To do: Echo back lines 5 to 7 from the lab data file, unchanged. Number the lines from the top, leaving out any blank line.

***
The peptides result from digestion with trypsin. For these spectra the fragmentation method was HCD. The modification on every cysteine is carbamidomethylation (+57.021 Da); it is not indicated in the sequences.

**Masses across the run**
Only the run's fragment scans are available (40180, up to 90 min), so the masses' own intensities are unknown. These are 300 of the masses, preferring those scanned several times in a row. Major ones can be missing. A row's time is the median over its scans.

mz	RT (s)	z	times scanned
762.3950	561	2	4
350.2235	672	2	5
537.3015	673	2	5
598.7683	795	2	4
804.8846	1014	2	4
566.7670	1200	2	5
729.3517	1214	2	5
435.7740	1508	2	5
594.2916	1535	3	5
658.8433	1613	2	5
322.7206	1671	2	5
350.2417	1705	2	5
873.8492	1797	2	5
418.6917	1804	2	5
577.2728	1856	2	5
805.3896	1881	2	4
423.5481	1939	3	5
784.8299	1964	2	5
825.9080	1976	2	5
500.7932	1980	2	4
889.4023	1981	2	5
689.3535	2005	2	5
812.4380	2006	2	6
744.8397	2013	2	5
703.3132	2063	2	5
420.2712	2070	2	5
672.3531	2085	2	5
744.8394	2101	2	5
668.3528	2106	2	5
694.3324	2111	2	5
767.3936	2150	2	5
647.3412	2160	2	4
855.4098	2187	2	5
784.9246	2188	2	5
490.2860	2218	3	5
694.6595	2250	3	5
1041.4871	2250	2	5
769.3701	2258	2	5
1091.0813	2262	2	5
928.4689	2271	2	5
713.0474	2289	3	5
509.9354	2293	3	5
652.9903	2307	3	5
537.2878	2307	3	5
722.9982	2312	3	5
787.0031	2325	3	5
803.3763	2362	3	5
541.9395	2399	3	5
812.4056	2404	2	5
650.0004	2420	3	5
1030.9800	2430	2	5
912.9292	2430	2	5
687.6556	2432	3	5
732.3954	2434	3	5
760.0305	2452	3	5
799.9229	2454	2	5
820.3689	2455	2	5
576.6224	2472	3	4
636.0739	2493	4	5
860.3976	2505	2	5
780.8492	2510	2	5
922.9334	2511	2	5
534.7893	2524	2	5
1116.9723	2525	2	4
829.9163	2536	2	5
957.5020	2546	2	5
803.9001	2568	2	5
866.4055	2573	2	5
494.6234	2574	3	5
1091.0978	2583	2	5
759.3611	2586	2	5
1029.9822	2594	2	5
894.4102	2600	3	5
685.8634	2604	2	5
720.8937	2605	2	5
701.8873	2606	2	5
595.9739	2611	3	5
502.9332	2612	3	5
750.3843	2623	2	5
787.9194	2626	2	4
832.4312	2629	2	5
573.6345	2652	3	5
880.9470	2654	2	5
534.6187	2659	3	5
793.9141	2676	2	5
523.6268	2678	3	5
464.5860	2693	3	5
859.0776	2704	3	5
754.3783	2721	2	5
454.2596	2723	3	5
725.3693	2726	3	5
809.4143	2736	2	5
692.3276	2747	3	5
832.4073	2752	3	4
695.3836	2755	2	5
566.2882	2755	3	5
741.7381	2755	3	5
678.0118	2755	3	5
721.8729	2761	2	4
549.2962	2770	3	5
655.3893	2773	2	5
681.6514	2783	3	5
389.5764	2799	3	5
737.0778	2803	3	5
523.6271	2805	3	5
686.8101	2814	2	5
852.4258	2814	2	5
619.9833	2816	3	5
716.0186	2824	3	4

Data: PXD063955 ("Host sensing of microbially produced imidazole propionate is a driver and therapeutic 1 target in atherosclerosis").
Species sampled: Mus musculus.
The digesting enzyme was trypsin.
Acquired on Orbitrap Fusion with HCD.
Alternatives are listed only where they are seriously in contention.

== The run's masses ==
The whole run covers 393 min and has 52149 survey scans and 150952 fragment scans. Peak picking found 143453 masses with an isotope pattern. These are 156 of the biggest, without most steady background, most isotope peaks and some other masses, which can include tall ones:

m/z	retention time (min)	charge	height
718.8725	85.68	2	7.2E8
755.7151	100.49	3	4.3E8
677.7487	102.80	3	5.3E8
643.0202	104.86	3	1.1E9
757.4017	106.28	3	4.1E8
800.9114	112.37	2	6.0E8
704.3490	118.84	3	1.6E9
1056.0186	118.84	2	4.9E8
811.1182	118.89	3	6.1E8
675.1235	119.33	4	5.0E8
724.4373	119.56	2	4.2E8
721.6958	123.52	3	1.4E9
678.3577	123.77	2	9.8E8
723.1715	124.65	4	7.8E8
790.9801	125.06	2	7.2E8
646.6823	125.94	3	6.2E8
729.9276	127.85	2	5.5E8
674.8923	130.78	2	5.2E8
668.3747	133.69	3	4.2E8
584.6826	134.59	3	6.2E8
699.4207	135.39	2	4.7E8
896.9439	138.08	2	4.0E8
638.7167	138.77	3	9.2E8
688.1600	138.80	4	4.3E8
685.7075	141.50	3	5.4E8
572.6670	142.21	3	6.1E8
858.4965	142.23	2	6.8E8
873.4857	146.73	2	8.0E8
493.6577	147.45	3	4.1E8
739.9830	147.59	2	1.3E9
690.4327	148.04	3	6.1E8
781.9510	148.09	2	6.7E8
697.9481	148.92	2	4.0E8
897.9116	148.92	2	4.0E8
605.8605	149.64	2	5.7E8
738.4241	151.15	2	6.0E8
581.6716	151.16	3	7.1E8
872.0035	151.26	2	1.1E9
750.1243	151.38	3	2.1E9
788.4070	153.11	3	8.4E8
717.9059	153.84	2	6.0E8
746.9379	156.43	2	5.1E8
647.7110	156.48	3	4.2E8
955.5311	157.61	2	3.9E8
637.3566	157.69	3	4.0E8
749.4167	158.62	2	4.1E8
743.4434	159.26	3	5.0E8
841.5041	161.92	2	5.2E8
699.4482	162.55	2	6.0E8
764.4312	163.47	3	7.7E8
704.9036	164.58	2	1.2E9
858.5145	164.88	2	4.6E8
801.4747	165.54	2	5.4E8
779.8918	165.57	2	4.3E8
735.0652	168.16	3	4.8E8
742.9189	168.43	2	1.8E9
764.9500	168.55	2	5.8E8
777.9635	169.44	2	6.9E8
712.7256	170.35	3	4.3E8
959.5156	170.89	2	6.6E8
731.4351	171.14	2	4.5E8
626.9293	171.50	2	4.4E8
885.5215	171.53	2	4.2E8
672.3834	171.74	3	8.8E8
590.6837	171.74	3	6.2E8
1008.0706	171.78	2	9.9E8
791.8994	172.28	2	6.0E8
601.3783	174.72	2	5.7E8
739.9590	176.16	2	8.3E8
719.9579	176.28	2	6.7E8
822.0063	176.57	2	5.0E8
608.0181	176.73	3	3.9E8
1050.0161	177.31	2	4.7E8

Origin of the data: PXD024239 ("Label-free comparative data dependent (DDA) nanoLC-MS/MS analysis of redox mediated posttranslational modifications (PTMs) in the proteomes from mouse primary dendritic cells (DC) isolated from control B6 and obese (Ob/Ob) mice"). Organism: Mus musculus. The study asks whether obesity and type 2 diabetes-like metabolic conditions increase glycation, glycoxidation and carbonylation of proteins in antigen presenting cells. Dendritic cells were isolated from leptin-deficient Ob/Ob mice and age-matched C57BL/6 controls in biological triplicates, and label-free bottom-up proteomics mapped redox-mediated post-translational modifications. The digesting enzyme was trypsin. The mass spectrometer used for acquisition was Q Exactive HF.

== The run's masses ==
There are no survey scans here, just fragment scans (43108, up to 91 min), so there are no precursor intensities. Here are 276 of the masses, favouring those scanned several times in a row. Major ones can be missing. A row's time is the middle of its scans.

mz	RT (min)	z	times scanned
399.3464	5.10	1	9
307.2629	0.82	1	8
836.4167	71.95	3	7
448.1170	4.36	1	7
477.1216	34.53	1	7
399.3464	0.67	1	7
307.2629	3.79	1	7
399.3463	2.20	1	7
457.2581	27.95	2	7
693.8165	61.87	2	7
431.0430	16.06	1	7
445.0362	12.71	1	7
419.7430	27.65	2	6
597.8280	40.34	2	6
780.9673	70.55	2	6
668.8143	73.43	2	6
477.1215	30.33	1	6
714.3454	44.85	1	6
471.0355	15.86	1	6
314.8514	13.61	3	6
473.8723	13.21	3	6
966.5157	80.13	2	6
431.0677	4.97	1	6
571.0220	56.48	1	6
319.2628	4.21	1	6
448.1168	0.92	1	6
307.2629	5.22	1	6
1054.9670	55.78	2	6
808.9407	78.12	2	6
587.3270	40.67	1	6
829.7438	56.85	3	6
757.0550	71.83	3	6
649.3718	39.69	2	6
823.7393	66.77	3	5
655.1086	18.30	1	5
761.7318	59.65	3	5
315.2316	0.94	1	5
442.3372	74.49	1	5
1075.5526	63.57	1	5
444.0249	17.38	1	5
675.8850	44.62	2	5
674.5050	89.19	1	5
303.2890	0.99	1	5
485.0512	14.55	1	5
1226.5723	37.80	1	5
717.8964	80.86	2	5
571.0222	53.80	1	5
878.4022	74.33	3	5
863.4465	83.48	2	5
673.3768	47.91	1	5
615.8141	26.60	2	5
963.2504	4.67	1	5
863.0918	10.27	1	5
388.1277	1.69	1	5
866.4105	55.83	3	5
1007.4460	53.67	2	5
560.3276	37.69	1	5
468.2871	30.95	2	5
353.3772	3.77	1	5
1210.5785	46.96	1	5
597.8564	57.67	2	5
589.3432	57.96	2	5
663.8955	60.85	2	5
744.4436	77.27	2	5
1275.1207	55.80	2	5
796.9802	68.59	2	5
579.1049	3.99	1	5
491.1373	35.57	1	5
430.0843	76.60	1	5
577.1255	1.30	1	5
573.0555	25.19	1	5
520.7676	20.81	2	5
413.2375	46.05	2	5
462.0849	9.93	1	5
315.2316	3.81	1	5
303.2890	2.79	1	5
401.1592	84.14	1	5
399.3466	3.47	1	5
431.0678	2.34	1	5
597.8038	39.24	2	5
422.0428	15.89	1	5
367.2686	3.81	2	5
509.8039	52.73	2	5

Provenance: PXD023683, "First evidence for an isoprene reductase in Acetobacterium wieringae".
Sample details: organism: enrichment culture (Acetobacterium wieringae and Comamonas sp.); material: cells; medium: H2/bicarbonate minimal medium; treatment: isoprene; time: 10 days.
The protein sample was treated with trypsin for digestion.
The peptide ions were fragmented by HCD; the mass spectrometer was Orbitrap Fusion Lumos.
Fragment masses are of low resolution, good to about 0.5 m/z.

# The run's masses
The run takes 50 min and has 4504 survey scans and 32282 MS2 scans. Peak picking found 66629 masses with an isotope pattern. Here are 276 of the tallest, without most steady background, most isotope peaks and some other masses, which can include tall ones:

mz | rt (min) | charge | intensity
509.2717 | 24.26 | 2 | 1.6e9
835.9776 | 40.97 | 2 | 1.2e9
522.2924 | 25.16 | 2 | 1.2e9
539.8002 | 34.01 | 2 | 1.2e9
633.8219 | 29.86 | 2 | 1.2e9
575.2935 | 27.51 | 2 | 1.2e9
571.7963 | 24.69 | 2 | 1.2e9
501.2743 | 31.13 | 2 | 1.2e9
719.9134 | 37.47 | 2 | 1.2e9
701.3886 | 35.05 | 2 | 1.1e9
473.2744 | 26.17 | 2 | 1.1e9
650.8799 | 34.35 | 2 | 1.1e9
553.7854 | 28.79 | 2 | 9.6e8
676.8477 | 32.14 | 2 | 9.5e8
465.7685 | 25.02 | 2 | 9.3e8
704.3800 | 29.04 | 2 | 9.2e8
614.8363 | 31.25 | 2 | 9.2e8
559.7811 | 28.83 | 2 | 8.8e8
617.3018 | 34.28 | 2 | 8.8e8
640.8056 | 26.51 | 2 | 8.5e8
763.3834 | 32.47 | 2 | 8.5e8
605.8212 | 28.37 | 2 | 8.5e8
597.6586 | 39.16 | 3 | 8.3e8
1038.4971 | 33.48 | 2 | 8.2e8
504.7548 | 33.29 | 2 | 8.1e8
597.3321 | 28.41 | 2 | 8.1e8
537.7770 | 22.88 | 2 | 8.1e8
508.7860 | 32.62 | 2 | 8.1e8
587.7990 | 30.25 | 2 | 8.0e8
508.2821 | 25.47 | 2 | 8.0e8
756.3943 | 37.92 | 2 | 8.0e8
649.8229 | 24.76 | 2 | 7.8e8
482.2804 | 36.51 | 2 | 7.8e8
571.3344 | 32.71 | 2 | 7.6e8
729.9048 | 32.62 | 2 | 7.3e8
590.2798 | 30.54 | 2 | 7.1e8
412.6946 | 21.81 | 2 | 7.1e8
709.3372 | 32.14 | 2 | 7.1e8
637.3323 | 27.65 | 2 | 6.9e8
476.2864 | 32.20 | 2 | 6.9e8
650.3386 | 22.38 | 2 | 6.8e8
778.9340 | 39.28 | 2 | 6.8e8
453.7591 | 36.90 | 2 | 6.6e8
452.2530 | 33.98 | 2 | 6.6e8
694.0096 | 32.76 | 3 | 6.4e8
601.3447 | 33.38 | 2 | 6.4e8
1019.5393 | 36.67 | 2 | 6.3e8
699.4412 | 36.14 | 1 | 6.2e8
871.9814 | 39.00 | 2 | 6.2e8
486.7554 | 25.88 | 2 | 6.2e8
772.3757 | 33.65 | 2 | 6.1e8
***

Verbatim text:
762.3950	561	2	4
350.2235	672	2	5
537.3015	673	2	5